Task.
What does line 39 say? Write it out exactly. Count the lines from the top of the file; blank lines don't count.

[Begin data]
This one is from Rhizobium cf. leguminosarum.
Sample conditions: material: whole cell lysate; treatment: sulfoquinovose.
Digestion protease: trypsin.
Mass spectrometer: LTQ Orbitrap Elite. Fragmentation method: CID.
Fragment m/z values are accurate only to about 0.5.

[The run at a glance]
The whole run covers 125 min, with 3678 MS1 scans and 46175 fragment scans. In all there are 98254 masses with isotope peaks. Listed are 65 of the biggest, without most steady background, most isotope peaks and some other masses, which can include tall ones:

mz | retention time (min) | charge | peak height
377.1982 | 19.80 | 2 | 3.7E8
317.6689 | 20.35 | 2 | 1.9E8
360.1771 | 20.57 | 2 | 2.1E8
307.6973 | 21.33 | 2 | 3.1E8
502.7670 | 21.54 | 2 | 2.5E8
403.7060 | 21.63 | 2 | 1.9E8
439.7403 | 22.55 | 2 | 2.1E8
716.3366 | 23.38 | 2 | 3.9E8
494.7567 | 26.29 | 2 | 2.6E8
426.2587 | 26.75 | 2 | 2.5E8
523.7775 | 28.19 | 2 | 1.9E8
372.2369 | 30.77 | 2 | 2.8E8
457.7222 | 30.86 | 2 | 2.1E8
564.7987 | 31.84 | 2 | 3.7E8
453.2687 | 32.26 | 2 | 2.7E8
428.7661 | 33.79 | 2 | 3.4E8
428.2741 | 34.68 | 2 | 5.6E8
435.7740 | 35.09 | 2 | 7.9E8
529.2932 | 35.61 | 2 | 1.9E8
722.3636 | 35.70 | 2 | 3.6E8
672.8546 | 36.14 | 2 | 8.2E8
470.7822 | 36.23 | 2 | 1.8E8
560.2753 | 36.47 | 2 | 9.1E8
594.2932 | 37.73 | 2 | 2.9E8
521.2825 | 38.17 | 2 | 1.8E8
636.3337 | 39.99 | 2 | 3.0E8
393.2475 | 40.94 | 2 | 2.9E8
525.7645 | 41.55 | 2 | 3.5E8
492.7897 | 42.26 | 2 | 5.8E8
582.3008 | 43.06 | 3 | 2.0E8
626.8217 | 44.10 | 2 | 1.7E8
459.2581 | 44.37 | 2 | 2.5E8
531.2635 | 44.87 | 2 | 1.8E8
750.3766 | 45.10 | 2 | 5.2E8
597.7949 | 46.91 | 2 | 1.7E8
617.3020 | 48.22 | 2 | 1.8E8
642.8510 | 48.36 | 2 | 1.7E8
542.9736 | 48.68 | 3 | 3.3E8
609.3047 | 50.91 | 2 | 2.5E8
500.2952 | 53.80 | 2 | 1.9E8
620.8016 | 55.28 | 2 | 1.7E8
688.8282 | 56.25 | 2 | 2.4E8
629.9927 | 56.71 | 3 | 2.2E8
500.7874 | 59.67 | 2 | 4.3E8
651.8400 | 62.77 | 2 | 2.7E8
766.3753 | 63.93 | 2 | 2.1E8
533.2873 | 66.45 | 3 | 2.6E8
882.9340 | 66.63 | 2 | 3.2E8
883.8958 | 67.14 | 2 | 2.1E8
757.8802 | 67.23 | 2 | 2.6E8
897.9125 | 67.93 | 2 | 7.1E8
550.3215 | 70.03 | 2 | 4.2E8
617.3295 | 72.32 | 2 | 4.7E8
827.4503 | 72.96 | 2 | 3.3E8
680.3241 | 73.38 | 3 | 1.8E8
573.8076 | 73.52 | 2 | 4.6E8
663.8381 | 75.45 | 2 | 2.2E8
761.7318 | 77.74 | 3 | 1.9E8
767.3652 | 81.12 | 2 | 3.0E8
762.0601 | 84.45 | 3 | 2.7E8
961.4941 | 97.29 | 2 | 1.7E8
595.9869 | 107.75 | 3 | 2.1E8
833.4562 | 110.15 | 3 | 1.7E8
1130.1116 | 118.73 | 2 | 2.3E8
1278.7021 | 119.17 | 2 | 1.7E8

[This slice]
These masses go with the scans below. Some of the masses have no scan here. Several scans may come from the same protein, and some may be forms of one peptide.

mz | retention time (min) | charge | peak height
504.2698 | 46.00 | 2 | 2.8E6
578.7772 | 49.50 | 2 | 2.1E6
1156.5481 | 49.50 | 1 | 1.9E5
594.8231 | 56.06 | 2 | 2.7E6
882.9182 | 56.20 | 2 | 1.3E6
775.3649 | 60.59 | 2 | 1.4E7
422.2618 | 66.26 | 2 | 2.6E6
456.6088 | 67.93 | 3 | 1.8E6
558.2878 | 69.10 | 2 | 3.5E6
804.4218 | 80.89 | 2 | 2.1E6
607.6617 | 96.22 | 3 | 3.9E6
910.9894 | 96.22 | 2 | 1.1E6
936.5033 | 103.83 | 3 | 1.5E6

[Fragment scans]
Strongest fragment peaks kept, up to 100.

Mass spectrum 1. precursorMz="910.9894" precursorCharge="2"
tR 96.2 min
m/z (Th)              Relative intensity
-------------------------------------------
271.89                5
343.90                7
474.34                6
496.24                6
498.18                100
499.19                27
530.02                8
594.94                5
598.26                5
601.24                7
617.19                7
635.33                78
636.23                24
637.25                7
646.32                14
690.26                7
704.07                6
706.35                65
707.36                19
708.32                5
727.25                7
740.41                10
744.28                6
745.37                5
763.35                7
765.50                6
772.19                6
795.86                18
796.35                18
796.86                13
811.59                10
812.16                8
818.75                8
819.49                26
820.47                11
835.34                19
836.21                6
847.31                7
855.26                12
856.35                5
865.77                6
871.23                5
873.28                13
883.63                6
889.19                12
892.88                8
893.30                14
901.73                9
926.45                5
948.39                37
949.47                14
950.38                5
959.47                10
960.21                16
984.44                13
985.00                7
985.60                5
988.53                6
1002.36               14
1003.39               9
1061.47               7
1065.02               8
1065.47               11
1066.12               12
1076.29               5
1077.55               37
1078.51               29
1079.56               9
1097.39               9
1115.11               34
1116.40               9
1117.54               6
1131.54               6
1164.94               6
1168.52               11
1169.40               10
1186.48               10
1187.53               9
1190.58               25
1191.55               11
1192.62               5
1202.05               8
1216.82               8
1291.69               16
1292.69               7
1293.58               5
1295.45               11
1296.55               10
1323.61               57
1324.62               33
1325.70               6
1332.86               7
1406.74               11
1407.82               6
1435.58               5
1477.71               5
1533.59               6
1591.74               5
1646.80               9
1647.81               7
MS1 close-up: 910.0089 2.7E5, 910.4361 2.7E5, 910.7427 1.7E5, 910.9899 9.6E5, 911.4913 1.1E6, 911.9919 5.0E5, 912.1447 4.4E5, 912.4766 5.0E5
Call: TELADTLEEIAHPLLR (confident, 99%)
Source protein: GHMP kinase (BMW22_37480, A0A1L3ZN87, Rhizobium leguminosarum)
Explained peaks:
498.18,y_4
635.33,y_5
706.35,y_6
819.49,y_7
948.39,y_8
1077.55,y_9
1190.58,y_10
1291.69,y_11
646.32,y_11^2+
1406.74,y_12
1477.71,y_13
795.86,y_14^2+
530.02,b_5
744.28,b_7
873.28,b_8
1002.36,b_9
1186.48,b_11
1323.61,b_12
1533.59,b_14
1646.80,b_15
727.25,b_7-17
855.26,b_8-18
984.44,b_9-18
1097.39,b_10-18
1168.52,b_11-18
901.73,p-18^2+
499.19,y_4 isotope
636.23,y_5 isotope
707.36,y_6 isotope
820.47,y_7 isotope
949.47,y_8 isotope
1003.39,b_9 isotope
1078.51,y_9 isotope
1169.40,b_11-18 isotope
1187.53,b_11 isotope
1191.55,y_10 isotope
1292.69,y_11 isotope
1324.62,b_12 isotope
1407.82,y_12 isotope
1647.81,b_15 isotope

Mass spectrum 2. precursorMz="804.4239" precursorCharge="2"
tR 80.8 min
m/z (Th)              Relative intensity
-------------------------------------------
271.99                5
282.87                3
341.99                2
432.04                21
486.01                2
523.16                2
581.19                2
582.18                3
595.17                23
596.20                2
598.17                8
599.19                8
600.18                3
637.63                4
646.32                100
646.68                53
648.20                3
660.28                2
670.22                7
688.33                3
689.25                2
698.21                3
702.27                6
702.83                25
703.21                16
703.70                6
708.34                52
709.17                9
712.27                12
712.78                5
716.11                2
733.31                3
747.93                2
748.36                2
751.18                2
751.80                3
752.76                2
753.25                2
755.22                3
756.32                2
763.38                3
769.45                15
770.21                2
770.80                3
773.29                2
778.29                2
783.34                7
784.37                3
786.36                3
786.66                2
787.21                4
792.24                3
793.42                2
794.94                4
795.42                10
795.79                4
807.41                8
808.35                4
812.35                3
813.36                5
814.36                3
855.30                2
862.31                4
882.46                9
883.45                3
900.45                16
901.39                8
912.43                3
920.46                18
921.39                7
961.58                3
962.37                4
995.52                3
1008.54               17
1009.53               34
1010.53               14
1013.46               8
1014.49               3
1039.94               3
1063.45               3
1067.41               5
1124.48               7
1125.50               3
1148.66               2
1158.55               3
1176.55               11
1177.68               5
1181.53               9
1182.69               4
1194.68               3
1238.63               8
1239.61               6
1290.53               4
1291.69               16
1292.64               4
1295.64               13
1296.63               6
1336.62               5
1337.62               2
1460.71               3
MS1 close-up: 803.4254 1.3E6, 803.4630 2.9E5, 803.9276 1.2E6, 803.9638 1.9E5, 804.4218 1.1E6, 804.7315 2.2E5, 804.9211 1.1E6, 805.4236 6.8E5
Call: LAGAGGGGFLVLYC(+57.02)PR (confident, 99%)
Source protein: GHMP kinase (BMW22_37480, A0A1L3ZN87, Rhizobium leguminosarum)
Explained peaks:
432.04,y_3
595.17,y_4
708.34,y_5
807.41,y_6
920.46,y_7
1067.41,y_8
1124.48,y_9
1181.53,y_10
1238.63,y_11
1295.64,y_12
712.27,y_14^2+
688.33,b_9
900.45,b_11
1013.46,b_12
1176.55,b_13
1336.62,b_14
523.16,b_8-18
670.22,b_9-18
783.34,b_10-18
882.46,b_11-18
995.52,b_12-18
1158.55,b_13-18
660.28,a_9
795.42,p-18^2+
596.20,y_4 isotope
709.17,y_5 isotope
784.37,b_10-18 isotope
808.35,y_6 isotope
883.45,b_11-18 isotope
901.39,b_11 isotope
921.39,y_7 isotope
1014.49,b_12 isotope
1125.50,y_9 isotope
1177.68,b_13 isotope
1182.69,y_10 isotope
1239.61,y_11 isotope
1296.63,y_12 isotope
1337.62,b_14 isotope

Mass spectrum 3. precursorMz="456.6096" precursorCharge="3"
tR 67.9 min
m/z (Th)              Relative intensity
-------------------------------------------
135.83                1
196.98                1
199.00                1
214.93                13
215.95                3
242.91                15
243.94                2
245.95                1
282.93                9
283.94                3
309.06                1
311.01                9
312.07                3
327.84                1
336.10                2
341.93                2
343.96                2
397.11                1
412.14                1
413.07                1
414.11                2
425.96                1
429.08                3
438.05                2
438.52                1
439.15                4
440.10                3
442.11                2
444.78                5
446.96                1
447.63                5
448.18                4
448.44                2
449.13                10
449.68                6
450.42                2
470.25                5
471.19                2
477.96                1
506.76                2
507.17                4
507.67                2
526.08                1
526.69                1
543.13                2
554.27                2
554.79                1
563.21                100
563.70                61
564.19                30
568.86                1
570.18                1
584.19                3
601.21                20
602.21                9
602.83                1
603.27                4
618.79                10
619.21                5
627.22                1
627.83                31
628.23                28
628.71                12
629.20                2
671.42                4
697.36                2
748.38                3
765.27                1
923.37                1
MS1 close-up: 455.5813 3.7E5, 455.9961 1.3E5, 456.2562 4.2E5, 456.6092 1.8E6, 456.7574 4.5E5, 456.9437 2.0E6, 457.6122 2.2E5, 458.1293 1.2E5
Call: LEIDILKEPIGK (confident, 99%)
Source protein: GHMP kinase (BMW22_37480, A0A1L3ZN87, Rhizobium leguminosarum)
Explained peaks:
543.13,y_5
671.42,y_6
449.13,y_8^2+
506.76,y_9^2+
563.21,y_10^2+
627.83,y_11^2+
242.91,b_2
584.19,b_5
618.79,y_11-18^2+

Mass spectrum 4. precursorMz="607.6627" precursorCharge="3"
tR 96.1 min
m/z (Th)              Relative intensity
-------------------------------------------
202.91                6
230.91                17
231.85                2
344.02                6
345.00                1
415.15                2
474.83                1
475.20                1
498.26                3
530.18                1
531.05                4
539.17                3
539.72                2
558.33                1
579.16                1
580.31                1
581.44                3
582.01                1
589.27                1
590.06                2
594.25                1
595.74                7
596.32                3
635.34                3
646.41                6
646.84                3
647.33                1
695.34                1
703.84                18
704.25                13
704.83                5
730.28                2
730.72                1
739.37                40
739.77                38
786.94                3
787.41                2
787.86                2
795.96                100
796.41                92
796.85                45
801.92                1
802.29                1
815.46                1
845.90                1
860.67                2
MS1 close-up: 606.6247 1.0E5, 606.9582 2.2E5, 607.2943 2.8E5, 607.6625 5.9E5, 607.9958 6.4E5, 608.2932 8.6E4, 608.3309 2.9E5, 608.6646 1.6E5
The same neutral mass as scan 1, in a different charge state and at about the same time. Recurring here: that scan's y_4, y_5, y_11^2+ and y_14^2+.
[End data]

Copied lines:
626.8217 | 44.10 | 2 | 1.7E8